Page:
With the 2022 Winter Olympics around the corner, people once again are wondering whether it makes economic sense to host them. Problematically, “economic sense” is subjective and relative. That, combined with a changing narrative about how the Games purportedly benefit a host region, makes the decision to bid for a mega-event—and the hosting of one effectively—all the more complicated.
Most economists agree that hosting the Olympics does virtually nothing to increase jobs, wages and local businesses’ taxable sales. By that logic, hosting the Games doesn’t make economic sense because the money spent to hold the Olympics exceeds the revenue it is likely to bring in. Simple enough. But, lately, Games organizers argue that it is not the immediate returns that make hosting worthwhile. Rather, they assert hosting an event is beneficial for innovation and entrepreneurship, which are universally tied to long-run economic development.
Does this assertion hold any water? Some research would support that idea, albeit tenuously. For example, hosting mega-events has been tied to increases in Foreign Direct Investment inflow and exports of high-technology products and services. Brazil saw a jump in the average size of venture capital deals relative to other tech-heavy locales in South America when it hosted the FIFA World Cup in 2014 and the Summer Games in 2016. More recently, the KOSPI and KRX indices saw a jump in market cap after South Korea was announced as the 2018 Winter Games host. Leading the way in that increase was the Information Technology sector.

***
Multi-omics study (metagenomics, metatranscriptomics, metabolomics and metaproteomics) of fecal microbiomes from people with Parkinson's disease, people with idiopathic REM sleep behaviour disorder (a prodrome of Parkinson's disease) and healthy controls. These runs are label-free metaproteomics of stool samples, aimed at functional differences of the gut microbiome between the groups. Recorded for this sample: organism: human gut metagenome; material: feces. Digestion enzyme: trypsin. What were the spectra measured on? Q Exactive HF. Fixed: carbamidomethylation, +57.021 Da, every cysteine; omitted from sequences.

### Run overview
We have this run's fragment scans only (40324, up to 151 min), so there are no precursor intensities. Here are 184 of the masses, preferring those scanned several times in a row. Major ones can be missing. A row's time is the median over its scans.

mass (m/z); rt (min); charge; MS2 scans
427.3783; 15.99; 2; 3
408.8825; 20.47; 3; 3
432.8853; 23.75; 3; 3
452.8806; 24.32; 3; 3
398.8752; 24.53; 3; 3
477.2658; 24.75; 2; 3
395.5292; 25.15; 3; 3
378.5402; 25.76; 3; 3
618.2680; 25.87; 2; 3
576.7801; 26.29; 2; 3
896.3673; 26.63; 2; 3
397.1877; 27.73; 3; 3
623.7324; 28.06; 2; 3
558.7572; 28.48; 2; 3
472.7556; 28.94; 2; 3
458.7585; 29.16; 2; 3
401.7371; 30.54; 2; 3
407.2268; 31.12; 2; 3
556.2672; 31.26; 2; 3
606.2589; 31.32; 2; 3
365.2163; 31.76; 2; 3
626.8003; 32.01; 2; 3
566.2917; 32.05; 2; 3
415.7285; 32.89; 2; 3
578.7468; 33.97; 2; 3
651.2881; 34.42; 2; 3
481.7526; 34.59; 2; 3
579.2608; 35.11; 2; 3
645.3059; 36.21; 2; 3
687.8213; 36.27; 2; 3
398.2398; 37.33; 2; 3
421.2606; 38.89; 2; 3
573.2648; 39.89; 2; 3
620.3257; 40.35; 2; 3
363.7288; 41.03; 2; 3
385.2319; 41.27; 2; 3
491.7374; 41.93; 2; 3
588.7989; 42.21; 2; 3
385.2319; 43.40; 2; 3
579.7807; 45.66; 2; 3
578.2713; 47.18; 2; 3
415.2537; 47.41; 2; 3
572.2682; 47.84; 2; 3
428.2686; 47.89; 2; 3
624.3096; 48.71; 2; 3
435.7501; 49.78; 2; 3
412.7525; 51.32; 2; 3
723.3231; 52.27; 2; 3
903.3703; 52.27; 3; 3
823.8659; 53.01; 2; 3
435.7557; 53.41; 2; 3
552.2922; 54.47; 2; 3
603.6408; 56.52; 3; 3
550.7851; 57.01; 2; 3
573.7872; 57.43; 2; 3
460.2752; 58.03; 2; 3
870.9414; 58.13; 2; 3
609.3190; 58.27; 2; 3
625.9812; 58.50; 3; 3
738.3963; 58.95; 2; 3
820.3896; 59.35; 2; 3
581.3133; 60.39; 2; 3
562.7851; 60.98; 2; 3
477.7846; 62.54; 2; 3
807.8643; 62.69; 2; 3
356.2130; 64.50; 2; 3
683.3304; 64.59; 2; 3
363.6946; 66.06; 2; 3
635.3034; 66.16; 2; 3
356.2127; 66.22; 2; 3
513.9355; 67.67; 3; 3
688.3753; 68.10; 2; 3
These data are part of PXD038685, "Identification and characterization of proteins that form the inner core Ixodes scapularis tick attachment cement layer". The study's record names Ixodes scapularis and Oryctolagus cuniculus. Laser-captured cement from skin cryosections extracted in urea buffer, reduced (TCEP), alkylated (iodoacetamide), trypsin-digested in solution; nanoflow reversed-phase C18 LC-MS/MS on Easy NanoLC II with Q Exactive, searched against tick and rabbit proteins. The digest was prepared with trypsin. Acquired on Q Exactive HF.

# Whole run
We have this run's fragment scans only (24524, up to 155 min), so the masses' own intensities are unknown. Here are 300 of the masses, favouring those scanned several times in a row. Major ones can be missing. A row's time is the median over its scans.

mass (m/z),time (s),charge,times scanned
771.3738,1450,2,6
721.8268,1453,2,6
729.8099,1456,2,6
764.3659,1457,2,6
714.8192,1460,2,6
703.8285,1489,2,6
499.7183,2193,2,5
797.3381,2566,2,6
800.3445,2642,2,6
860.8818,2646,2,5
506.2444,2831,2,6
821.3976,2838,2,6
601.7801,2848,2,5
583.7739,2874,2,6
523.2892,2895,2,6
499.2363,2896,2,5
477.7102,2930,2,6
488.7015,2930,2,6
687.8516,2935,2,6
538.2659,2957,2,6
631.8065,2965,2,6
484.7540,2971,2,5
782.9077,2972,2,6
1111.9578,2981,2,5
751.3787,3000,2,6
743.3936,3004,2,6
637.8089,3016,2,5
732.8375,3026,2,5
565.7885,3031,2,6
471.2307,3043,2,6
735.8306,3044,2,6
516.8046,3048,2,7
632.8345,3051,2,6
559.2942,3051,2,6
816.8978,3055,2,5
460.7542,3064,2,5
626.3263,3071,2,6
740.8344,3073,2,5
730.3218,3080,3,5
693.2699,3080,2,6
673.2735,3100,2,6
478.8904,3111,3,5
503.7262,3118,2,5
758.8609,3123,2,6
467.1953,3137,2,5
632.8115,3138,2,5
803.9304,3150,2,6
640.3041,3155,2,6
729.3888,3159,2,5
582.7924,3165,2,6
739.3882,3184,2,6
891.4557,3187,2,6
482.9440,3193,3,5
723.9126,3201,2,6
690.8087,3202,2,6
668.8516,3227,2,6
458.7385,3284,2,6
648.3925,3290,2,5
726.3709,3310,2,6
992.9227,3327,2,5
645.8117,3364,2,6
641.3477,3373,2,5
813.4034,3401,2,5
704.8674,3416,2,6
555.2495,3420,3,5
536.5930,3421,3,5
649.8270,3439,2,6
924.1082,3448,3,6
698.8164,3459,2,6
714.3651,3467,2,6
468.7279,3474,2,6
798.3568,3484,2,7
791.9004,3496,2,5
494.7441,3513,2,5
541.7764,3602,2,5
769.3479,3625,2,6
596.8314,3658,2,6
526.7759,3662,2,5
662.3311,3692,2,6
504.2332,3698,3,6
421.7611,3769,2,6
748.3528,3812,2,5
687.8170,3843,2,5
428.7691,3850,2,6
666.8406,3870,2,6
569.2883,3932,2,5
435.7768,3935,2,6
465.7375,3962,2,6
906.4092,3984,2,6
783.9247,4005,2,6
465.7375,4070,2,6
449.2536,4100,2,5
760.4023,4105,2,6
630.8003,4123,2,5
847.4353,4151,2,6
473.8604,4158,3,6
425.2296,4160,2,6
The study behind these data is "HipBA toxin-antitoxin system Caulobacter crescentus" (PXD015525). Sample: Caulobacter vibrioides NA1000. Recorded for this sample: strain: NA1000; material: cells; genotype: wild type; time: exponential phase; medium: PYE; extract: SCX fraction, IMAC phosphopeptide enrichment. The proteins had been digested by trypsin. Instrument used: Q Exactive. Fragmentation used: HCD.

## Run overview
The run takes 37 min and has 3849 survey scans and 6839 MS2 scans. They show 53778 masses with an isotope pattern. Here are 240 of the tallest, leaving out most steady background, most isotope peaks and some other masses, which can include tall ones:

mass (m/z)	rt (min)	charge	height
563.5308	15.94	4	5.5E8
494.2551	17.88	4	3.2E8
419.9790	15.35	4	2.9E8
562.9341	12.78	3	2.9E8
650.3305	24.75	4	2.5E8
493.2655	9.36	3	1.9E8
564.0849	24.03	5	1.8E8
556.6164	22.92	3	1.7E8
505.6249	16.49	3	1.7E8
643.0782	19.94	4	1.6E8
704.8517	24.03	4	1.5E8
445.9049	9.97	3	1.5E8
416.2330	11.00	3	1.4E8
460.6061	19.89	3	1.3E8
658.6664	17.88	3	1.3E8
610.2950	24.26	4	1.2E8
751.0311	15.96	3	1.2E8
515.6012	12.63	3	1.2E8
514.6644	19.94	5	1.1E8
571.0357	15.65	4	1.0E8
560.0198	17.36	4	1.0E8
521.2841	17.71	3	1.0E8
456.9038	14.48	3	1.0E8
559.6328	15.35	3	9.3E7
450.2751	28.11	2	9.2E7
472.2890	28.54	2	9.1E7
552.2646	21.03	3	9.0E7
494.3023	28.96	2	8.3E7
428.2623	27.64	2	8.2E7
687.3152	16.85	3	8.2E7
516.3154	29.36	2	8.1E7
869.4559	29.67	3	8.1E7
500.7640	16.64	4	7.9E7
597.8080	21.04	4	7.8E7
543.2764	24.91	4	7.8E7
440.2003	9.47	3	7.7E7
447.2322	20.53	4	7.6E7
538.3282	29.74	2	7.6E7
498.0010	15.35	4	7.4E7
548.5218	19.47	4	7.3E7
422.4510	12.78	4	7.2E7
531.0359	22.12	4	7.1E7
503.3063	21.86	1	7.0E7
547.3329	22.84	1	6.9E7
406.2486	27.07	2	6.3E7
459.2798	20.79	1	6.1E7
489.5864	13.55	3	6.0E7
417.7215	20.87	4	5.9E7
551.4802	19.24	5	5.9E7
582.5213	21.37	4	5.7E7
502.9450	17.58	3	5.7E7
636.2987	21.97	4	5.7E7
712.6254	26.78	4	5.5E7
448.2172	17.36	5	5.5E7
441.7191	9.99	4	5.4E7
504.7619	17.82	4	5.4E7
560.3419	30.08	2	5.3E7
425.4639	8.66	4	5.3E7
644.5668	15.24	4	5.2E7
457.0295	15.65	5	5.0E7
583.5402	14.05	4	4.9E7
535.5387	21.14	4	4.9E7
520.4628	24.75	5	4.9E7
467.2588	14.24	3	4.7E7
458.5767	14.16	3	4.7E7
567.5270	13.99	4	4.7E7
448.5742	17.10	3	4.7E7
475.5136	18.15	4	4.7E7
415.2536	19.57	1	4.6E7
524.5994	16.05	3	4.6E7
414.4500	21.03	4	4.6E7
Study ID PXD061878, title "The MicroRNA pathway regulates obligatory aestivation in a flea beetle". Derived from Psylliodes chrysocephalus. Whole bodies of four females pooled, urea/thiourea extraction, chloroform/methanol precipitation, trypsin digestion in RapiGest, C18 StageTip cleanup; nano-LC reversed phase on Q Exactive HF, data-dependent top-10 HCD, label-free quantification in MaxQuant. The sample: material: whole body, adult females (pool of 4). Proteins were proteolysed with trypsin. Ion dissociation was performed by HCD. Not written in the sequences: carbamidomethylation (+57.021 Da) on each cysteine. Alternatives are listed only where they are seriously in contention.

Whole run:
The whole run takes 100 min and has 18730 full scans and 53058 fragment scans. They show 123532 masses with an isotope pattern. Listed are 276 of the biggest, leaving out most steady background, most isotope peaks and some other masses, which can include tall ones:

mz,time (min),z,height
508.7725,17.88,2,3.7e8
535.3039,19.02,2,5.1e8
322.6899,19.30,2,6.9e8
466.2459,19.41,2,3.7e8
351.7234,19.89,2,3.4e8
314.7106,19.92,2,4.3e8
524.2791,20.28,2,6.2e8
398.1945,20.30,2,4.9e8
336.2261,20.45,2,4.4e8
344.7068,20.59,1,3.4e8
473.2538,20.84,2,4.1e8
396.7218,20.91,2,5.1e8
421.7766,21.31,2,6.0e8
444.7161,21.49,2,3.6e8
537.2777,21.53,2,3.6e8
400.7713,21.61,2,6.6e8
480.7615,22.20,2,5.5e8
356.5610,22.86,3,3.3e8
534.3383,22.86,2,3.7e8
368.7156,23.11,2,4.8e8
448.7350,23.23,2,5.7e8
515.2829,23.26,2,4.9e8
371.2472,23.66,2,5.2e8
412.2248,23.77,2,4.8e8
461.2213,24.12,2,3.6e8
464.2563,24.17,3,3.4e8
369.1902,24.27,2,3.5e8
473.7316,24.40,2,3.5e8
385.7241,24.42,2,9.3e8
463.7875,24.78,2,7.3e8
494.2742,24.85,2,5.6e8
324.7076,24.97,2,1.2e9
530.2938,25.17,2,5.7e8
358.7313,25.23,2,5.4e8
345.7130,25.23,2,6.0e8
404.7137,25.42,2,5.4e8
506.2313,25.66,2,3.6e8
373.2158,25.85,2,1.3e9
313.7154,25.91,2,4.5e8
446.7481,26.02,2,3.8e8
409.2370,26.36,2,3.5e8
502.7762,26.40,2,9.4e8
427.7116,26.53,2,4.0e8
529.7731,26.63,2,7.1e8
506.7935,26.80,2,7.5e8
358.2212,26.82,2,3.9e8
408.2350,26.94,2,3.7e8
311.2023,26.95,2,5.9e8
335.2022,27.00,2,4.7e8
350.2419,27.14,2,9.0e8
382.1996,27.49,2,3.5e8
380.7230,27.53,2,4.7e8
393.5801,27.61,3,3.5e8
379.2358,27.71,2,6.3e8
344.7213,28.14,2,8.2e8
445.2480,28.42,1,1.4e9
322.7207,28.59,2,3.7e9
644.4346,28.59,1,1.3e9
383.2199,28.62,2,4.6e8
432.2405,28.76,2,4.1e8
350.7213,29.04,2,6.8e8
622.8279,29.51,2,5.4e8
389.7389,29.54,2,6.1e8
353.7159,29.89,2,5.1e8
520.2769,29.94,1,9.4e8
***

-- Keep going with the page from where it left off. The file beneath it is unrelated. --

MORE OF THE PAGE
But these outcomes don’t happen by accident. What can hosts (or aspiring hosts) do to ensure that they promote innovation and entrepreneurship? First, local governments need to create a regulatory environment that rewards entrepreneurship, such as strengthening IP protection, removing financial and bureaucratic entry barriers, and lowering taxes on small businesses. Second, Games planners should engage entrepreneurs from the early phases of Bid Book development. Doing so will allow the host nation to diagnose local stakeholder capabilities and design an event plan that ensures maximum engagement with local entrepreneurs, while actively negating the marginalization commonly faced by these groups. Third, there ought to be a focus on fostering the development and implementation of technical skills and practical education relevant to innovation and entrepreneurship among local residents. If hosts can accomplish these objectives, there is an outside chance that they may reap long-term developmental benefits from hosting a mega-event.
Ted Hayduk III is an assistant professor at NYU’s Tisch Institute for Global Sport